Indoor Air Pollution Serious Issue for Allergy Sufferers

The Centers for Disease Control states that many people in the U.S. spend approximately 90% of their time indoors.(1) The quality of indoor air has important health ramifications for people with asthma and allergies.(2) ) “Animal dander, pollen, mold, dust mites, and fumes released by cooking, burning fuel, or cleaning products can all have an impact on your indoor air,” the foundation states. “The health risks from poor indoor air quality can often be much worse than outdoor air.”(2)

In addition to biologic pollutants, such as animal dander and pollen, Volatile Organic Compounds (VOCs) affect air quality.(2) The Asthma and Allergy Foundation of America states that VOCs, tiny molecules that contain carbon, are found in many household items including: cleaning products, air fresheners, pesticides, carpet, and cooking equipment, like fryers or grills.(2)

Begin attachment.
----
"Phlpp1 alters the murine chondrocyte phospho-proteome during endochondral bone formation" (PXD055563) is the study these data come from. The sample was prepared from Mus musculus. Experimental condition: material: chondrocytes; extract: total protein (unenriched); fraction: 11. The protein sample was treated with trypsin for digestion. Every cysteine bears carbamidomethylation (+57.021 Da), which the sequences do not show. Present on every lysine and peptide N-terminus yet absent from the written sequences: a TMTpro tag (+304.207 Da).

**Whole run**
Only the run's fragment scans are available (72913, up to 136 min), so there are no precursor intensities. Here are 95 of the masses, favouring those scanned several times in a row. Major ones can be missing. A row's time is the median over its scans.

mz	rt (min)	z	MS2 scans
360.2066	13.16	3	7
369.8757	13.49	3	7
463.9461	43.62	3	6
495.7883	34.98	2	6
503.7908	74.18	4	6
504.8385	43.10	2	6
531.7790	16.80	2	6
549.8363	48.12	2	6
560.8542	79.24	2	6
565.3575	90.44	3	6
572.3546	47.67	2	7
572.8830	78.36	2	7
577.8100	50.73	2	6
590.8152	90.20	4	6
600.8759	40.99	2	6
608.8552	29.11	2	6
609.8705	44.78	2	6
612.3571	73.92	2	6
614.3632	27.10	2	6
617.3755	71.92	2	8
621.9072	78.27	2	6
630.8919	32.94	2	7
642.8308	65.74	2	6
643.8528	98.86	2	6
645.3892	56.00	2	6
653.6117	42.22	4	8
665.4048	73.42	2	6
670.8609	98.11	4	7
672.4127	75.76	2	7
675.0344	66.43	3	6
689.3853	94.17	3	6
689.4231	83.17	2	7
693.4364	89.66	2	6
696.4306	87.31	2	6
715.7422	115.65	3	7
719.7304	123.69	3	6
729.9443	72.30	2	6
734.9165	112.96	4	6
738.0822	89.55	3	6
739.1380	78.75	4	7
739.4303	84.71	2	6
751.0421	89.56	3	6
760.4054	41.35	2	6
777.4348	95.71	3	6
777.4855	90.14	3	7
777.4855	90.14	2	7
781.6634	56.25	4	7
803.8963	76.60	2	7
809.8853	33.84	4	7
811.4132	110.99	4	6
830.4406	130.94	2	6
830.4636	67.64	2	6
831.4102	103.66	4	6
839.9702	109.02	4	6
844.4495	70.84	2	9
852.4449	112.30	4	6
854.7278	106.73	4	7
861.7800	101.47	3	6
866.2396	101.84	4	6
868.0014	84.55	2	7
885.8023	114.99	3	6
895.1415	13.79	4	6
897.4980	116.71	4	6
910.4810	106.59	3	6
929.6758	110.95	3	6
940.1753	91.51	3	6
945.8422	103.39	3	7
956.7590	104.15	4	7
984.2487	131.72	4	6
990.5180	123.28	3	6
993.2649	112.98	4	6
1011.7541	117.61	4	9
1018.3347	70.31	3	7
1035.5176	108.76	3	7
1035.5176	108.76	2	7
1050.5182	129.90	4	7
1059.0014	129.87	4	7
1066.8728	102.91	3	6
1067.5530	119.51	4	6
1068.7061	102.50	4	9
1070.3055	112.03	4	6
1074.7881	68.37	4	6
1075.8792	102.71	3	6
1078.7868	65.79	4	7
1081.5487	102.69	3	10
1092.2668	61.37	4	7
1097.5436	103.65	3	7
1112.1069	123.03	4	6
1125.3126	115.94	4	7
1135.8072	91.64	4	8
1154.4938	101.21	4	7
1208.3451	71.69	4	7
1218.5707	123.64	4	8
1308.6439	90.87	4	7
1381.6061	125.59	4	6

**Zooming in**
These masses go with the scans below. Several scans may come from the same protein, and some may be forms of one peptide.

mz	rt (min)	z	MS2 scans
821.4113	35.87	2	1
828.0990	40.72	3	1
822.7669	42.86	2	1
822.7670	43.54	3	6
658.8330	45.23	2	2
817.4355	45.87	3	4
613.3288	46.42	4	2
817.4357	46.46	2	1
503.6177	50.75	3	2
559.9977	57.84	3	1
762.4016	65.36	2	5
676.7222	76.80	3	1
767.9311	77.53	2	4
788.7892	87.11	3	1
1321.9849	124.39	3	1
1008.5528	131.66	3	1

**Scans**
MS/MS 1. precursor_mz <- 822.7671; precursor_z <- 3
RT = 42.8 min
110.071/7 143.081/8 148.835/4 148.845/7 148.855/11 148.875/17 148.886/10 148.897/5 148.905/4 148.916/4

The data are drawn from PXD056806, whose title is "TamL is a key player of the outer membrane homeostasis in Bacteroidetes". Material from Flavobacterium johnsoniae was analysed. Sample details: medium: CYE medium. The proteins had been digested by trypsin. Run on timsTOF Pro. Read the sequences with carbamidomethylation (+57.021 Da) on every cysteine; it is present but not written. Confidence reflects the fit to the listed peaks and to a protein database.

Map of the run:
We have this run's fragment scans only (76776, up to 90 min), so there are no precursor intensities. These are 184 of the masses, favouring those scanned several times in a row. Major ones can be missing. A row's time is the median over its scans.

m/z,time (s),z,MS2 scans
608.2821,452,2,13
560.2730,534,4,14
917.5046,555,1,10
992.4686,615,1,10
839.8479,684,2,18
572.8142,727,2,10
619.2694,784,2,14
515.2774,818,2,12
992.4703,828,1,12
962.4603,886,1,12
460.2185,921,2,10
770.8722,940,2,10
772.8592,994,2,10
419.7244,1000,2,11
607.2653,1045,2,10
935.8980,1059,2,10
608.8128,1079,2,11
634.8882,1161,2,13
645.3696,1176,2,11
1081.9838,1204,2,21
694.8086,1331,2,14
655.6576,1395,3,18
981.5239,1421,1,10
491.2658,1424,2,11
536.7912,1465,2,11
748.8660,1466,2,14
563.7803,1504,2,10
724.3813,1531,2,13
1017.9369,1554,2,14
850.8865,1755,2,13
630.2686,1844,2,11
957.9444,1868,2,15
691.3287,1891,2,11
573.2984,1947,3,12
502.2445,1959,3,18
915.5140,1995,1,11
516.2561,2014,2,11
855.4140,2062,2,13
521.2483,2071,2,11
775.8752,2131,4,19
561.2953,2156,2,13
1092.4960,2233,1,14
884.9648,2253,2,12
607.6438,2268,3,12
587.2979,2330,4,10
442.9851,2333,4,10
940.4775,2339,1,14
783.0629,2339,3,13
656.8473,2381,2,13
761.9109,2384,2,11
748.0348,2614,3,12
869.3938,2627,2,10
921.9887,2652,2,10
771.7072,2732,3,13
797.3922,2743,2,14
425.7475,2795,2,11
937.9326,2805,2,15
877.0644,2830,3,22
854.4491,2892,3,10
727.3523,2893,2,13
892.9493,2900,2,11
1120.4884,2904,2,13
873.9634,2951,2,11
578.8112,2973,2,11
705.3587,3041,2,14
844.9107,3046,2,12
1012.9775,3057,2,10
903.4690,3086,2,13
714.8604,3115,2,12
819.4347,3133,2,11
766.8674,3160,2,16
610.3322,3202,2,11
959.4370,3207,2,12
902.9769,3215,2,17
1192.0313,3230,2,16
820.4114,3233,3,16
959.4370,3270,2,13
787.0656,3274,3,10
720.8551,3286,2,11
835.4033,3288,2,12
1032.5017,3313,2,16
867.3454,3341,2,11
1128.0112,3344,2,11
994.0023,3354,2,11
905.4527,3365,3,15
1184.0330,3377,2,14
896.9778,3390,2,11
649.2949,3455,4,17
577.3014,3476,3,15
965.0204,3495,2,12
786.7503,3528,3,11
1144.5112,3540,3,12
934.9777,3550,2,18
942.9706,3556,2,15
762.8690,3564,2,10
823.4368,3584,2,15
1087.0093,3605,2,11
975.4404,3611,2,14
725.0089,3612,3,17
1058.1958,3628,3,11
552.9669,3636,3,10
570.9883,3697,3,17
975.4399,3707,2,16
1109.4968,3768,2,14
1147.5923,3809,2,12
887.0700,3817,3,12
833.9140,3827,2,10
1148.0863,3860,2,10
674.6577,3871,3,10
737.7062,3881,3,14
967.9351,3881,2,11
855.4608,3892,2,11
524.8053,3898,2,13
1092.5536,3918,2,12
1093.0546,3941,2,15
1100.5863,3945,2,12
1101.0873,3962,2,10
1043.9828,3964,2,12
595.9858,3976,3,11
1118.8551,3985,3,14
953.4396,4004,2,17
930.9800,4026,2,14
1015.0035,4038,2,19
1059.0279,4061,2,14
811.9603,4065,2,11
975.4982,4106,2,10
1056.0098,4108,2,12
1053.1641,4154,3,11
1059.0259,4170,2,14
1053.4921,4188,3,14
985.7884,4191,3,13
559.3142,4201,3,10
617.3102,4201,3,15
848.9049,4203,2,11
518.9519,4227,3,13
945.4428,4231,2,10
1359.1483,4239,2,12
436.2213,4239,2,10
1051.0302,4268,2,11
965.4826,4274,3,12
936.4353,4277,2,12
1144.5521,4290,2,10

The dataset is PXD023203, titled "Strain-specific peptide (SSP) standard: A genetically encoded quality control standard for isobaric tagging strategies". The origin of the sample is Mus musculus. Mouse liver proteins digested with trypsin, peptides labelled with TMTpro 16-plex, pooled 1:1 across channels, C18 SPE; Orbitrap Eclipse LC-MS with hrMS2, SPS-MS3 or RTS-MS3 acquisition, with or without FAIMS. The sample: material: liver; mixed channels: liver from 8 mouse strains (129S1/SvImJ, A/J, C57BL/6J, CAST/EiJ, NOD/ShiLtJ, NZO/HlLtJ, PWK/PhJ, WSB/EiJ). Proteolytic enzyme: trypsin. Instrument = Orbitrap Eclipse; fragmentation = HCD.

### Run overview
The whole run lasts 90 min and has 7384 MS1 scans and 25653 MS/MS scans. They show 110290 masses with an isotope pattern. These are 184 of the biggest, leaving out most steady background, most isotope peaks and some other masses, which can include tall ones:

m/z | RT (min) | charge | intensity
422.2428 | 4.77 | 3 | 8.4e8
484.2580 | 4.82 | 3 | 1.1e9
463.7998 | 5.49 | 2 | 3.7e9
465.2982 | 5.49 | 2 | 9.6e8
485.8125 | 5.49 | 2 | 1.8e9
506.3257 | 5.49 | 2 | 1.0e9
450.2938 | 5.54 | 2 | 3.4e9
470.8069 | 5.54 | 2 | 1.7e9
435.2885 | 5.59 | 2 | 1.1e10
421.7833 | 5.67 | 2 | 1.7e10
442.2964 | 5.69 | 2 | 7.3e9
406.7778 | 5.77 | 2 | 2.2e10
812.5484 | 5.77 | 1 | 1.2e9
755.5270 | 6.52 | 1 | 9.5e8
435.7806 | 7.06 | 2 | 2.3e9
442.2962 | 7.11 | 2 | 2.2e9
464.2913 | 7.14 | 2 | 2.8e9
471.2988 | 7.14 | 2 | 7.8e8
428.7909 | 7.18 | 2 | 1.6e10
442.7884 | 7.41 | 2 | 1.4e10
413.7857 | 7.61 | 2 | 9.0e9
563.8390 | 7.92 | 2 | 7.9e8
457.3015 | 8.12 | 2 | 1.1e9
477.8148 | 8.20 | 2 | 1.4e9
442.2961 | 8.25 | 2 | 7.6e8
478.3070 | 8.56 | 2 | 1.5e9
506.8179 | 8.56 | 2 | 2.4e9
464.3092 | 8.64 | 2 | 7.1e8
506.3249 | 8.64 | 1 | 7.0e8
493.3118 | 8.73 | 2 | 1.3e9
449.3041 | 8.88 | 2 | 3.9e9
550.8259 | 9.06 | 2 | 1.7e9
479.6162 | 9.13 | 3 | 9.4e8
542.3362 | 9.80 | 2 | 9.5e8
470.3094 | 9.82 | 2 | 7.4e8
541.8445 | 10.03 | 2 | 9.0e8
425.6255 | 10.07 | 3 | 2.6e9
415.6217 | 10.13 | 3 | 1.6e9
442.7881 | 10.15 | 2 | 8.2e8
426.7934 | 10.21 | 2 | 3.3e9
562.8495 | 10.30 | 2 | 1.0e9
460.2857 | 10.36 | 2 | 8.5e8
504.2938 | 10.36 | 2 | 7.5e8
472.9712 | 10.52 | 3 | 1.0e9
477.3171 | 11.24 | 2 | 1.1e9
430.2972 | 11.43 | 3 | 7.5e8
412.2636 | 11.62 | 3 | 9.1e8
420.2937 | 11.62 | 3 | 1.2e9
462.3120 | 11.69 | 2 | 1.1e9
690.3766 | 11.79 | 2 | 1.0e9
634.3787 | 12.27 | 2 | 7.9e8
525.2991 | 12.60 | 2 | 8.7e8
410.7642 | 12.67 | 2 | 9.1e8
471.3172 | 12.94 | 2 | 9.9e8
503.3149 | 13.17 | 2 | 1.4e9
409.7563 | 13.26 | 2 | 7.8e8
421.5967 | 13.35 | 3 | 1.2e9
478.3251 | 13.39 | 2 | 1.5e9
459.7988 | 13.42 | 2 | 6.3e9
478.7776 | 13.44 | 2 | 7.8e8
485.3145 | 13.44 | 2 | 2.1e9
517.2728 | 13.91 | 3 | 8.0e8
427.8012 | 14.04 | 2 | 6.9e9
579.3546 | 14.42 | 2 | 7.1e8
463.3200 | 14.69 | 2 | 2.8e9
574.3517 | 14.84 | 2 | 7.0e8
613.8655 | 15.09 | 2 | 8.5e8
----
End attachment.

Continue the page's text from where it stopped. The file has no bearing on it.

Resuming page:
Some health effects may be noticed after a single exposure to a pollutant in indoor air, states the Environmental Protection Agency. These effects may include irritation of the eyes, nose, and throat, or headaches. Other effects may show up years after exposure. “These effects, which include some respiratory diseases, heart disease and cancer, can be severely debilitating or fatal. It is prudent to try to improve the indoor air quality in your home even if symptoms are not noticeable,” the EPA states.(3)

The Asthma and Allergy Foundation of America’s interactive Healthy Home Checklist offers more information on sources of indoor air pollution and tips to improve the quality of air in one’s home.(2)

(1) Bower, J. Centers for Disease Control and Protection, Indoor Air Pollutants and Toxic Materials,

(2) Asthma and Allergy Foundation of America, Sources of Air Pollution in Your Home That May Cause Asthma and Allergy Symptoms,

(3) Environmental Protection Agency, Introduction to Indoor Air Quality,